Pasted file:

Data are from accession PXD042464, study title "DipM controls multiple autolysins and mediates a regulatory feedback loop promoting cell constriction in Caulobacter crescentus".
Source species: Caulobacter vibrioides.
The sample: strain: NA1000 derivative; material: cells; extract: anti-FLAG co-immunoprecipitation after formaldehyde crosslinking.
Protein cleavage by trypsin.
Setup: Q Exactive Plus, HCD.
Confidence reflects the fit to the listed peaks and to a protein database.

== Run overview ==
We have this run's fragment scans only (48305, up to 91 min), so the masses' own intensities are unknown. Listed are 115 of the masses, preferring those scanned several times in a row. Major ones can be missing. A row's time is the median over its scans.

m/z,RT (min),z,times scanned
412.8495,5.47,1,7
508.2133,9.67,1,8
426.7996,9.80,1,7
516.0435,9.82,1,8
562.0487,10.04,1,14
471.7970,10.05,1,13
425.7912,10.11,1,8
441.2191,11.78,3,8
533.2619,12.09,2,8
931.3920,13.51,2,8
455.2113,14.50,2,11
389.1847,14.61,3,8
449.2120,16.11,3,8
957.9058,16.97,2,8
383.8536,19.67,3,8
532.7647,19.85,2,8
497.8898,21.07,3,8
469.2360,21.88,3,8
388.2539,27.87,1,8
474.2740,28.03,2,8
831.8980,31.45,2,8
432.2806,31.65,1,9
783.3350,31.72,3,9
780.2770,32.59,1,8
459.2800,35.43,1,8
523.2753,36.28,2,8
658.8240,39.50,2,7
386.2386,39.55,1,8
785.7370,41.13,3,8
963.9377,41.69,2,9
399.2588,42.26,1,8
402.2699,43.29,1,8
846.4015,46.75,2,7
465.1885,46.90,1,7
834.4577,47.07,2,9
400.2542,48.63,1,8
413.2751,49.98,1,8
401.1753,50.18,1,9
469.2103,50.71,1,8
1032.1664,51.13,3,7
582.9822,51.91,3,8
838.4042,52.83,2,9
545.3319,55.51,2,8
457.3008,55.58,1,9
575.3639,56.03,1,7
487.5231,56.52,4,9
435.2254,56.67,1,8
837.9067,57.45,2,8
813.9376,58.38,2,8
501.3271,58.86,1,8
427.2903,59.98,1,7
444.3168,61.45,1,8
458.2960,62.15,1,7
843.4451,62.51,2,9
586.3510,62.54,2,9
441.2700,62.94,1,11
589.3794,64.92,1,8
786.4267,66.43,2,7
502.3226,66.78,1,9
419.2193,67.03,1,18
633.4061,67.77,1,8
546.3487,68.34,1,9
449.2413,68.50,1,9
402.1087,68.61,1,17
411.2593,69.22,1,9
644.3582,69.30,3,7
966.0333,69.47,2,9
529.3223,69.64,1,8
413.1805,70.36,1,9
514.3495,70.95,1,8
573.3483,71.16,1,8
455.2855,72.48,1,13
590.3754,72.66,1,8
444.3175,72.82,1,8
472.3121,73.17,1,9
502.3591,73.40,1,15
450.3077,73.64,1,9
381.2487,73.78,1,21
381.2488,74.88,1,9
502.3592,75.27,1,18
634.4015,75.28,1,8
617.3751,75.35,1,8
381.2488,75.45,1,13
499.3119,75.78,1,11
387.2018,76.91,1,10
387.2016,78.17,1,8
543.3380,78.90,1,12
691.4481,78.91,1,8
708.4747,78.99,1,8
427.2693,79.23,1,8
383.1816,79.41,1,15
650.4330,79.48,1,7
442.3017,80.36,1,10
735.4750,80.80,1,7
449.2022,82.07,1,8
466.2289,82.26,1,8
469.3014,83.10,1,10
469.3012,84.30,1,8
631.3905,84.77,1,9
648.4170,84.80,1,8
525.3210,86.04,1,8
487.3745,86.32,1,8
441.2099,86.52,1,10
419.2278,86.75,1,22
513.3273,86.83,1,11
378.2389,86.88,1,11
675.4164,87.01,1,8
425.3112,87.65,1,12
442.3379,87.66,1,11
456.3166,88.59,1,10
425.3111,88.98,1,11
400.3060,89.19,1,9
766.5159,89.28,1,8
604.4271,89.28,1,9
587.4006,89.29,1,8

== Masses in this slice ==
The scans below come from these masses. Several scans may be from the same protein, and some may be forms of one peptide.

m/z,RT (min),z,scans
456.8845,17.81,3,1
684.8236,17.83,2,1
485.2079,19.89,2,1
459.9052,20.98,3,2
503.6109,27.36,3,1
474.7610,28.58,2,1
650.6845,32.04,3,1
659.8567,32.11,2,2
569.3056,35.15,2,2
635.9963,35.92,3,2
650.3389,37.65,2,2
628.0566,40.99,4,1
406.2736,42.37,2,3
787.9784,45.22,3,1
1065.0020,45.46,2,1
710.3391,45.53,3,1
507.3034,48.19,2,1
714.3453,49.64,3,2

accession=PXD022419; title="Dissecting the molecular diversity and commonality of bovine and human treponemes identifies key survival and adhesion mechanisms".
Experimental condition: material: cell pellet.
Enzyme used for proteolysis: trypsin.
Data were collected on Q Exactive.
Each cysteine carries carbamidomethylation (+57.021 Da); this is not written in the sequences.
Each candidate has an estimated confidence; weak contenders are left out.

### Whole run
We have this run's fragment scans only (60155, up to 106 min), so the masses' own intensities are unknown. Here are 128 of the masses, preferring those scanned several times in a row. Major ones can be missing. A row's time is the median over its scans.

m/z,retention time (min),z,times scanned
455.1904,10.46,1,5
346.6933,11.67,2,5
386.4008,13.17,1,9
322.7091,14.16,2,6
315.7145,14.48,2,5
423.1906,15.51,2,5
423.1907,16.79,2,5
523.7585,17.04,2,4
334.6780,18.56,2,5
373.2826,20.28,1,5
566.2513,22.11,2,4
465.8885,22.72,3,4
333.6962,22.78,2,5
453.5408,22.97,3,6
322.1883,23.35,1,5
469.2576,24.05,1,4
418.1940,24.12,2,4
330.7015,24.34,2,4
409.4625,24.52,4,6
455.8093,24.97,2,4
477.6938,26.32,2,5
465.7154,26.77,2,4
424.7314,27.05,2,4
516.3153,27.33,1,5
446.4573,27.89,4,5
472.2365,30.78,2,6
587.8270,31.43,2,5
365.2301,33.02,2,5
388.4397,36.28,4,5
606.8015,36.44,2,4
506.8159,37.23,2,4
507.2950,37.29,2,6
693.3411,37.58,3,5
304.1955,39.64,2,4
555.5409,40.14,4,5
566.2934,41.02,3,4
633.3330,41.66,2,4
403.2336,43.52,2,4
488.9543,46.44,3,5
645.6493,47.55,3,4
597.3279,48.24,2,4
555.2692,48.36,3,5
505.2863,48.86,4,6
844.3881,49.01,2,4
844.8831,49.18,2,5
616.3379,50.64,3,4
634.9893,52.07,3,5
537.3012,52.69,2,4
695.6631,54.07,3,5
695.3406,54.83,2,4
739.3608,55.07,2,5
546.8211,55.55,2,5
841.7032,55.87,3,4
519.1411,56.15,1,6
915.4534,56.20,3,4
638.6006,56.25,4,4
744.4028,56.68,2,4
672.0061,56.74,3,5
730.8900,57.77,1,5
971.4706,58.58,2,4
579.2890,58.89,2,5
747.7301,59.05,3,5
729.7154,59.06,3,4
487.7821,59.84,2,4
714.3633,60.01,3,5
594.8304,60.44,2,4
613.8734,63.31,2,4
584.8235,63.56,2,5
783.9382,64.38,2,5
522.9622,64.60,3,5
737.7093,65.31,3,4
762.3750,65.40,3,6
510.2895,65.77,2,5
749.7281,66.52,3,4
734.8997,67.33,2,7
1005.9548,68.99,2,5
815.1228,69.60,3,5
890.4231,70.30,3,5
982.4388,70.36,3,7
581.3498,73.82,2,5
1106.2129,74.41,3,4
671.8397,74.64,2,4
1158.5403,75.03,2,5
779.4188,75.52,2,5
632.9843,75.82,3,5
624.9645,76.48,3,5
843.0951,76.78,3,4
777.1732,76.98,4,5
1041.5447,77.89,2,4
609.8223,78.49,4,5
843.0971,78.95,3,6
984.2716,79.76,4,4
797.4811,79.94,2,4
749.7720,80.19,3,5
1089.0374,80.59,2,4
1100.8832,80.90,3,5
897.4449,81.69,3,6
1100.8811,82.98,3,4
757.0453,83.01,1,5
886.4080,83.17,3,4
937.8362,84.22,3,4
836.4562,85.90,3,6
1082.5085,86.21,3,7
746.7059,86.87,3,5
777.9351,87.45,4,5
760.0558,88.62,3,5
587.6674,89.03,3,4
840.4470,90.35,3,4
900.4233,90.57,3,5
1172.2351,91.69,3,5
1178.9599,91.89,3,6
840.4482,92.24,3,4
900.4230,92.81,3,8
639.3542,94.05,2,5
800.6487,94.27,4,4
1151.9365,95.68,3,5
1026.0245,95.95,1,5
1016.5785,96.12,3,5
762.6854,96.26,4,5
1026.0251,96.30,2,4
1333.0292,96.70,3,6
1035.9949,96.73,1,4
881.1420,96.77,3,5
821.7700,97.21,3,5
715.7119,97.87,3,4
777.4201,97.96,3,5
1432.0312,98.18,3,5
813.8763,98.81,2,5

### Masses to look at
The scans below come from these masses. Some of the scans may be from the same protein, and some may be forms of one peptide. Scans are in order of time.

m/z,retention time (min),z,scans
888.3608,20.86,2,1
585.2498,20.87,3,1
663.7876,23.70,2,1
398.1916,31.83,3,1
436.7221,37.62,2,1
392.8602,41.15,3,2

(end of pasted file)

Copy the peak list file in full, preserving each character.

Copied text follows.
Data are from accession PXD042464, study title "DipM controls multiple autolysins and mediates a regulatory feedback loop promoting cell constriction in Caulobacter crescentus".
Source species: Caulobacter vibrioides.
The sample: strain: NA1000 derivative; material: cells; extract: anti-FLAG co-immunoprecipitation after formaldehyde crosslinking.
Protein cleavage by trypsin.
Setup: Q Exactive Plus, HCD.
Confidence reflects the fit to the listed peaks and to a protein database.

== Run overview ==
We have this run's fragment scans only (48305, up to 91 min), so the masses' own intensities are unknown. Listed are 115 of the masses, preferring those scanned several times in a row. Major ones can be missing. A row's time is the median over its scans.

m/z,RT (min),z,times scanned
412.8495,5.47,1,7
508.2133,9.67,1,8
426.7996,9.80,1,7
516.0435,9.82,1,8
562.0487,10.04,1,14
471.7970,10.05,1,13
425.7912,10.11,1,8
441.2191,11.78,3,8
533.2619,12.09,2,8
931.3920,13.51,2,8
455.2113,14.50,2,11
389.1847,14.61,3,8
449.2120,16.11,3,8
957.9058,16.97,2,8
383.8536,19.67,3,8
532.7647,19.85,2,8
497.8898,21.07,3,8
469.2360,21.88,3,8
388.2539,27.87,1,8
474.2740,28.03,2,8
831.8980,31.45,2,8
432.2806,31.65,1,9
783.3350,31.72,3,9
780.2770,32.59,1,8
459.2800,35.43,1,8
523.2753,36.28,2,8
658.8240,39.50,2,7
386.2386,39.55,1,8
785.7370,41.13,3,8
963.9377,41.69,2,9
399.2588,42.26,1,8
402.2699,43.29,1,8
846.4015,46.75,2,7
465.1885,46.90,1,7
834.4577,47.07,2,9
400.2542,48.63,1,8
413.2751,49.98,1,8
401.1753,50.18,1,9
469.2103,50.71,1,8
1032.1664,51.13,3,7
582.9822,51.91,3,8
838.4042,52.83,2,9
545.3319,55.51,2,8
457.3008,55.58,1,9
575.3639,56.03,1,7
487.5231,56.52,4,9
435.2254,56.67,1,8
837.9067,57.45,2,8
813.9376,58.38,2,8
501.3271,58.86,1,8
427.2903,59.98,1,7
444.3168,61.45,1,8
458.2960,62.15,1,7
843.4451,62.51,2,9
586.3510,62.54,2,9
441.2700,62.94,1,11
589.3794,64.92,1,8
786.4267,66.43,2,7
502.3226,66.78,1,9
419.2193,67.03,1,18
633.4061,67.77,1,8
546.3487,68.34,1,9
449.2413,68.50,1,9
402.1087,68.61,1,17
411.2593,69.22,1,9
644.3582,69.30,3,7
966.0333,69.47,2,9
529.3223,69.64,1,8
413.1805,70.36,1,9
514.3495,70.95,1,8
573.3483,71.16,1,8
455.2855,72.48,1,13
590.3754,72.66,1,8
444.3175,72.82,1,8
472.3121,73.17,1,9
502.3591,73.40,1,15
450.3077,73.64,1,9
381.2487,73.78,1,21
381.2488,74.88,1,9
502.3592,75.27,1,18
634.4015,75.28,1,8
617.3751,75.35,1,8
381.2488,75.45,1,13
499.3119,75.78,1,11
387.2018,76.91,1,10
387.2016,78.17,1,8
543.3380,78.90,1,12
691.4481,78.91,1,8
708.4747,78.99,1,8
427.2693,79.23,1,8
383.1816,79.41,1,15
650.4330,79.48,1,7
442.3017,80.36,1,10
735.4750,80.80,1,7
449.2022,82.07,1,8
466.2289,82.26,1,8
469.3014,83.10,1,10
469.3012,84.30,1,8
631.3905,84.77,1,9
648.4170,84.80,1,8
525.3210,86.04,1,8
487.3745,86.32,1,8
441.2099,86.52,1,10
419.2278,86.75,1,22
513.3273,86.83,1,11
378.2389,86.88,1,11
675.4164,87.01,1,8
425.3112,87.65,1,12
442.3379,87.66,1,11
456.3166,88.59,1,10
425.3111,88.98,1,11
400.3060,89.19,1,9
766.5159,89.28,1,8
604.4271,89.28,1,9
587.4006,89.29,1,8

== Masses in this slice ==
The scans below come from these masses. Several scans may be from the same protein, and some may be forms of one peptide.

m/z,RT (min),z,scans
456.8845,17.81,3,1
684.8236,17.83,2,1
485.2079,19.89,2,1
459.9052,20.98,3,2
503.6109,27.36,3,1
474.7610,28.58,2,1
650.6845,32.04,3,1
659.8567,32.11,2,2
569.3056,35.15,2,2
635.9963,35.92,3,2
650.3389,37.65,2,2
628.0566,40.99,4,1
406.2736,42.37,2,3
787.9784,45.22,3,1
1065.0020,45.46,2,1
710.3391,45.53,3,1
507.3034,48.19,2,1
714.3453,49.64,3,2

accession=PXD022419; title="Dissecting the molecular diversity and commonality of bovine and human treponemes identifies key survival and adhesion mechanisms".
Experimental condition: material: cell pellet.
Enzyme used for proteolysis: trypsin.
Data were collected on Q Exactive.
Each cysteine carries carbamidomethylation (+57.021 Da); this is not written in the sequences.
Each candidate has an estimated confidence; weak contenders are left out.

### Whole run
We have this run's fragment scans only (60155, up to 106 min), so the masses' own intensities are unknown. Here are 128 of the masses, preferring those scanned several times in a row. Major ones can be missing. A row's time is the median over its scans.

m/z,retention time (min),z,times scanned
455.1904,10.46,1,5
346.6933,11.67,2,5
386.4008,13.17,1,9
322.7091,14.16,2,6
315.7145,14.48,2,5
423.1906,15.51,2,5
423.1907,16.79,2,5
523.7585,17.04,2,4
334.6780,18.56,2,5
373.2826,20.28,1,5
566.2513,22.11,2,4
465.8885,22.72,3,4
333.6962,22.78,2,5
453.5408,22.97,3,6
322.1883,23.35,1,5
469.2576,24.05,1,4
418.1940,24.12,2,4
330.7015,24.34,2,4
409.4625,24.52,4,6
455.8093,24.97,2,4
477.6938,26.32,2,5
465.7154,26.77,2,4
424.7314,27.05,2,4
516.3153,27.33,1,5
446.4573,27.89,4,5
472.2365,30.78,2,6
587.8270,31.43,2,5
365.2301,33.02,2,5
388.4397,36.28,4,5
606.8015,36.44,2,4
506.8159,37.23,2,4
507.2950,37.29,2,6
693.3411,37.58,3,5
304.1955,39.64,2,4
555.5409,40.14,4,5
566.2934,41.02,3,4
633.3330,41.66,2,4
403.2336,43.52,2,4
488.9543,46.44,3,5
645.6493,47.55,3,4
597.3279,48.24,2,4
555.2692,48.36,3,5
505.2863,48.86,4,6
844.3881,49.01,2,4
844.8831,49.18,2,5
616.3379,50.64,3,4
634.9893,52.07,3,5
537.3012,52.69,2,4
695.6631,54.07,3,5
695.3406,54.83,2,4
739.3608,55.07,2,5
546.8211,55.55,2,5
841.7032,55.87,3,4
519.1411,56.15,1,6
915.4534,56.20,3,4
638.6006,56.25,4,4
744.4028,56.68,2,4
672.0061,56.74,3,5
730.8900,57.77,1,5
971.4706,58.58,2,4
579.2890,58.89,2,5
747.7301,59.05,3,5
729.7154,59.06,3,4
487.7821,59.84,2,4
714.3633,60.01,3,5
594.8304,60.44,2,4
613.8734,63.31,2,4
584.8235,63.56,2,5
783.9382,64.38,2,5
522.9622,64.60,3,5
737.7093,65.31,3,4
762.3750,65.40,3,6
510.2895,65.77,2,5
749.7281,66.52,3,4
734.8997,67.33,2,7
1005.9548,68.99,2,5
815.1228,69.60,3,5
890.4231,70.30,3,5
982.4388,70.36,3,7
581.3498,73.82,2,5
1106.2129,74.41,3,4
671.8397,74.64,2,4
1158.5403,75.03,2,5
779.4188,75.52,2,5
632.9843,75.82,3,5
624.9645,76.48,3,5
843.0951,76.78,3,4
777.1732,76.98,4,5
1041.5447,77.89,2,4
609.8223,78.49,4,5
843.0971,78.95,3,6
984.2716,79.76,4,4
797.4811,79.94,2,4
749.7720,80.19,3,5
1089.0374,80.59,2,4
1100.8832,80.90,3,5
897.4449,81.69,3,6
1100.8811,82.98,3,4
757.0453,83.01,1,5
886.4080,83.17,3,4
937.8362,84.22,3,4
836.4562,85.90,3,6
1082.5085,86.21,3,7
746.7059,86.87,3,5
777.9351,87.45,4,5
760.0558,88.62,3,5
587.6674,89.03,3,4
840.4470,90.35,3,4
900.4233,90.57,3,5
1172.2351,91.69,3,5
1178.9599,91.89,3,6
840.4482,92.24,3,4
900.4230,92.81,3,8
639.3542,94.05,2,5
800.6487,94.27,4,4
1151.9365,95.68,3,5
1026.0245,95.95,1,5
1016.5785,96.12,3,5
762.6854,96.26,4,5
1026.0251,96.30,2,4
1333.0292,96.70,3,6
1035.9949,96.73,1,4
881.1420,96.77,3,5
821.7700,97.21,3,5
715.7119,97.87,3,4
777.4201,97.96,3,5
1432.0312,98.18,3,5
813.8763,98.81,2,5

### Masses to look at
The scans below come from these masses. Some of the scans may be from the same protein, and some may be forms of one peptide. Scans are in order of time.

m/z,retention time (min),z,scans
888.3608,20.86,2,1
585.2498,20.87,3,1
663.7876,23.70,2,1
398.1916,31.83,3,1
436.7221,37.62,2,1
392.8602,41.15,3,2